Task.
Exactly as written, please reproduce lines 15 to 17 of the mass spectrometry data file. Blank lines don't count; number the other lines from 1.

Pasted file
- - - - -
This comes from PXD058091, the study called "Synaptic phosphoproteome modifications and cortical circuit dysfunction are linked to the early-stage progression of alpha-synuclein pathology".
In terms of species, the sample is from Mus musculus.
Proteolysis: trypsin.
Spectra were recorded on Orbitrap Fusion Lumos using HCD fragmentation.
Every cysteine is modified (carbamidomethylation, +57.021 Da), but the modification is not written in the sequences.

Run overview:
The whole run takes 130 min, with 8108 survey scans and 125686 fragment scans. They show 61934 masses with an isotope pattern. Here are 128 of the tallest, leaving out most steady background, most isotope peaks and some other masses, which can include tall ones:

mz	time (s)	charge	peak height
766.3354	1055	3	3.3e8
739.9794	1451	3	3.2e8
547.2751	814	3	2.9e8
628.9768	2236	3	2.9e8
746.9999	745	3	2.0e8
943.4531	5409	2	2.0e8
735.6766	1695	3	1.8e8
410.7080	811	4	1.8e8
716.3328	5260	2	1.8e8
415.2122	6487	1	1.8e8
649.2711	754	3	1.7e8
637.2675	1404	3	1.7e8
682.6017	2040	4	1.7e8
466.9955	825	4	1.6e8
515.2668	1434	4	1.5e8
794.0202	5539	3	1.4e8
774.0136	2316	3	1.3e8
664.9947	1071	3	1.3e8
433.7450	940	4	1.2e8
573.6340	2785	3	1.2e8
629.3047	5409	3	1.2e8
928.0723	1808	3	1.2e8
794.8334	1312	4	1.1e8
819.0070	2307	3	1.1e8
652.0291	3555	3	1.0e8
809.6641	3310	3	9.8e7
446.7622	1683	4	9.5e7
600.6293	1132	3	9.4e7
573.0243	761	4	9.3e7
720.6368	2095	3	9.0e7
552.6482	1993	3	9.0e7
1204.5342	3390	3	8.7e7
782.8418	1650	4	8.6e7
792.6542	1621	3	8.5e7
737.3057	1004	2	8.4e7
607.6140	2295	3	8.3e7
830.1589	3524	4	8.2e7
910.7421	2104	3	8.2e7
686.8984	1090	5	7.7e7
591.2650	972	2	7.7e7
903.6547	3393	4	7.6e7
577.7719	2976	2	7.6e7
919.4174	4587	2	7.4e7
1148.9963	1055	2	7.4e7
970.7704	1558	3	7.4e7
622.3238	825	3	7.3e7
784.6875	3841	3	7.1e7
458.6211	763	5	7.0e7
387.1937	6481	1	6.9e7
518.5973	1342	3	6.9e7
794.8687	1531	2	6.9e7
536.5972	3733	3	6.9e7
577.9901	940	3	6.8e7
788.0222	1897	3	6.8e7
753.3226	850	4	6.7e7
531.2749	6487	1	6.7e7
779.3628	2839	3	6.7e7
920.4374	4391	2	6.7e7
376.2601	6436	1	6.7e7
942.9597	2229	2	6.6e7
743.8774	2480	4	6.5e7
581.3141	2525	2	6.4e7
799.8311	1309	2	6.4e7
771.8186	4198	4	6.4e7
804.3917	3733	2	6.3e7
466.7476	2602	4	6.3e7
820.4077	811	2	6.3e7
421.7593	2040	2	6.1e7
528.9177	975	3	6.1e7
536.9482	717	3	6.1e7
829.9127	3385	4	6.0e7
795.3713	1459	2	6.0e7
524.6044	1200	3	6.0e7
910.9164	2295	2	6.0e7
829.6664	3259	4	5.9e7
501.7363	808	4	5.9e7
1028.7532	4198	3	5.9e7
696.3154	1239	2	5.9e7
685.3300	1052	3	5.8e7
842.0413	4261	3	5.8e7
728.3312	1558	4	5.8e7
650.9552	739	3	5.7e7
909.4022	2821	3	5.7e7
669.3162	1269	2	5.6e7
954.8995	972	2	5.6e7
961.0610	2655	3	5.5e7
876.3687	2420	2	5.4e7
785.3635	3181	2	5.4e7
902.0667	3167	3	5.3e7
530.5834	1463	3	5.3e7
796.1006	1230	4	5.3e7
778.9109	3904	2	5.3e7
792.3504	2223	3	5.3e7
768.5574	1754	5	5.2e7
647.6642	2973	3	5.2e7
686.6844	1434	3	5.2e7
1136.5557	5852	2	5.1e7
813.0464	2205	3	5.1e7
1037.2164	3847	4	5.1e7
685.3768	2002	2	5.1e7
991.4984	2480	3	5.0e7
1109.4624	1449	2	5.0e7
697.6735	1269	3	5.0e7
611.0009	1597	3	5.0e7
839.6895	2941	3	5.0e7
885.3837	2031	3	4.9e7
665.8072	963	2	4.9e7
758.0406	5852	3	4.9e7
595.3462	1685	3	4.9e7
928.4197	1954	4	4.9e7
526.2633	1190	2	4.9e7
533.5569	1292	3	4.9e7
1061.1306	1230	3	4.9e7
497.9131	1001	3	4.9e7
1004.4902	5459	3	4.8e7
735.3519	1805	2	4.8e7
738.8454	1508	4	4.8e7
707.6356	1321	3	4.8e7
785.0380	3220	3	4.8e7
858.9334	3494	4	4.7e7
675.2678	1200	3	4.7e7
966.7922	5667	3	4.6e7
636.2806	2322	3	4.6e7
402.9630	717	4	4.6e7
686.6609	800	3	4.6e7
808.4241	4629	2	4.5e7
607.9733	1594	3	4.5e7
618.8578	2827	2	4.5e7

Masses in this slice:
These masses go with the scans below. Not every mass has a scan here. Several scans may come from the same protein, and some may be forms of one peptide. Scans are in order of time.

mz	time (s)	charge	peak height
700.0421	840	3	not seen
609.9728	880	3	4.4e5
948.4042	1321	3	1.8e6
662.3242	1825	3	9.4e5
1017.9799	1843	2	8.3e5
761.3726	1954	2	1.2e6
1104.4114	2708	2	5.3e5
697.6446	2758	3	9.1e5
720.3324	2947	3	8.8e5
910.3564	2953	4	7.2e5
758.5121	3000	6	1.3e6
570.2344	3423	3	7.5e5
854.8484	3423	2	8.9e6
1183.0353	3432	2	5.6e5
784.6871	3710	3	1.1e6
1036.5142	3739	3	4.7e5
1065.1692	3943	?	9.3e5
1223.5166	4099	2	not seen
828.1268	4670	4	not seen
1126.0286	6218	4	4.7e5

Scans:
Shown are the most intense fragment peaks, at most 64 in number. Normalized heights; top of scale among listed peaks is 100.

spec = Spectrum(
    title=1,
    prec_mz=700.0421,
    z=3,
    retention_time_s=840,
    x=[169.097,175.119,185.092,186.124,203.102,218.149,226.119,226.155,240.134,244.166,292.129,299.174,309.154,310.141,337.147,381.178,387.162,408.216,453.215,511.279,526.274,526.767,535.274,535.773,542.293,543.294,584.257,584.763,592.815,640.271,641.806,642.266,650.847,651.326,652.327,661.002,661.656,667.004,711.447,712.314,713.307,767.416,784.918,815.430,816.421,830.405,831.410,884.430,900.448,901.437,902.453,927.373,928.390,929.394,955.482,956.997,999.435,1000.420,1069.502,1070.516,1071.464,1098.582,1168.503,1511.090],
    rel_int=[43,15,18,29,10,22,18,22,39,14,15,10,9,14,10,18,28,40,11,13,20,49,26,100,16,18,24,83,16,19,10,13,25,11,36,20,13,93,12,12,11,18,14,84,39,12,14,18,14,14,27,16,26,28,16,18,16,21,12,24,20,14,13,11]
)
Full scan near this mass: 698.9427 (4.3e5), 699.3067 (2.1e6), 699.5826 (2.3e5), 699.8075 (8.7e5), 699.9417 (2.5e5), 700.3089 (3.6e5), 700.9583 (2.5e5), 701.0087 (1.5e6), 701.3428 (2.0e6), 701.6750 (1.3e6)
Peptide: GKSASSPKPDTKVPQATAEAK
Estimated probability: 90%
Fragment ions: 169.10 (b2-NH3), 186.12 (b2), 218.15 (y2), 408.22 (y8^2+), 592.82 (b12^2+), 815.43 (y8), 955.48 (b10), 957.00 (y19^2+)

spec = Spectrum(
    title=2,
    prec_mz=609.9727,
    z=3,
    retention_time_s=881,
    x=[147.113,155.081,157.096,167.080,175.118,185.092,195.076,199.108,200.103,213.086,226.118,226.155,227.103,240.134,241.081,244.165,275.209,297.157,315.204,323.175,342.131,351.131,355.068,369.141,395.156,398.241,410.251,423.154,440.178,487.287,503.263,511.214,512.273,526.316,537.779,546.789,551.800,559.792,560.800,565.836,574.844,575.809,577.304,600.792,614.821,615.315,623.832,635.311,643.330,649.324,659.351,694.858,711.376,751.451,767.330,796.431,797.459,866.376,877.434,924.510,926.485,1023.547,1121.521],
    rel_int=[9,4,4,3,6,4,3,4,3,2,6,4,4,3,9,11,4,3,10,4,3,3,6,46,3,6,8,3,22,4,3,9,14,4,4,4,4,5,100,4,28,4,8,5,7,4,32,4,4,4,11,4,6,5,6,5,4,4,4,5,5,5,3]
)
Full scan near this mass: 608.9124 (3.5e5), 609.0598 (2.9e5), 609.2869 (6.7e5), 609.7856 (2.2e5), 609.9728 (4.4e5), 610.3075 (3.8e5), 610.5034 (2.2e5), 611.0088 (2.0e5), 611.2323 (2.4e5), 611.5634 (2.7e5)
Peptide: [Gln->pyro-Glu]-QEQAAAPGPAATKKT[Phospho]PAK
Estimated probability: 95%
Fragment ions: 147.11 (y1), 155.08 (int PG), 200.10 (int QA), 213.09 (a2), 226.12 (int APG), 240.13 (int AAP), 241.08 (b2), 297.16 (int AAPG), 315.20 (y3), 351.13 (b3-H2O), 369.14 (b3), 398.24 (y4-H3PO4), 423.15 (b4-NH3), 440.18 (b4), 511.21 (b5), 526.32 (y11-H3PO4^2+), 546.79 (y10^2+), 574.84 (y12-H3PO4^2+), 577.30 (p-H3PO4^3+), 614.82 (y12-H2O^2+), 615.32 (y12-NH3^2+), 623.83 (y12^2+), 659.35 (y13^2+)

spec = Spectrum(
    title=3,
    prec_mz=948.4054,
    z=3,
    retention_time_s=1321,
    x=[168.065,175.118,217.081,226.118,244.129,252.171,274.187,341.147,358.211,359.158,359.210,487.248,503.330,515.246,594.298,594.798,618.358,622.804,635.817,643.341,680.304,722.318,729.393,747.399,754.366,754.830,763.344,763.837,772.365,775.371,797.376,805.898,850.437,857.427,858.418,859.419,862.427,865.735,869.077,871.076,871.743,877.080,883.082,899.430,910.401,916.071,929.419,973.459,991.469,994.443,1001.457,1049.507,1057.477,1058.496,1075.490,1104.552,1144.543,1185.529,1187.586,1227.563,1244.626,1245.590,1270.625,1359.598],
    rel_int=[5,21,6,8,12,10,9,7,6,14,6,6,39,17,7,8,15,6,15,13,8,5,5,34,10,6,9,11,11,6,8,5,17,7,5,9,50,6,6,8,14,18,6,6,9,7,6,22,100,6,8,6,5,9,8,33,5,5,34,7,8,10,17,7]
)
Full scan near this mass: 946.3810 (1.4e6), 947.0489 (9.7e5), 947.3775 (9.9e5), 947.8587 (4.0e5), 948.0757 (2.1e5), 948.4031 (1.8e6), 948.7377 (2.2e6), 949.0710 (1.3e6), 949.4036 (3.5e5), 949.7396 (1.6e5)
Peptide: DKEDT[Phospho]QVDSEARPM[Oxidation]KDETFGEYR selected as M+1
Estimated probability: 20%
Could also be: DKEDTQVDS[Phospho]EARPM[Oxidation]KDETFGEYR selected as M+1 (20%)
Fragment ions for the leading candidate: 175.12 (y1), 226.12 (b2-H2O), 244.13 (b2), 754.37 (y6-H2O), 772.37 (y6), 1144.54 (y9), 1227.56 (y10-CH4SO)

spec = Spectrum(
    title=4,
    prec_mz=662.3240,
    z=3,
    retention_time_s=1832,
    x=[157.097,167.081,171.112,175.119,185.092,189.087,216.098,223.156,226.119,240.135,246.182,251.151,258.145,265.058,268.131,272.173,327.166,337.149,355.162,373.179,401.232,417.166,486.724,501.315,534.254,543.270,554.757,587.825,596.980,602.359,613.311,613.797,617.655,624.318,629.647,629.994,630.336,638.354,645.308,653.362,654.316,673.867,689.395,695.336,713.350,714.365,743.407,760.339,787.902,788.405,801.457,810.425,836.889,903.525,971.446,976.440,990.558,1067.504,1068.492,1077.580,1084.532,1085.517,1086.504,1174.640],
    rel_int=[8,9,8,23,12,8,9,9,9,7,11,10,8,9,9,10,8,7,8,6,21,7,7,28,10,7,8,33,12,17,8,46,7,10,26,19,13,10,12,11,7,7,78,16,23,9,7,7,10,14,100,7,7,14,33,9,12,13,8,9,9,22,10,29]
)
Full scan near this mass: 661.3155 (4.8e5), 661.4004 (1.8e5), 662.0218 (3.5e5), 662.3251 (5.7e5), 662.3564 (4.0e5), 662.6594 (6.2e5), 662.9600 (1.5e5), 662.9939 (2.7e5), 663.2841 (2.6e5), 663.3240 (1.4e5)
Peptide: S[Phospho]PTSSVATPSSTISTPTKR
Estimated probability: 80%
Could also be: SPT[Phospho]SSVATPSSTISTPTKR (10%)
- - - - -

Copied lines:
735.6766	1695	3	1.8e8
410.7080	811	4	1.8e8
716.3328	5260	2	1.8e8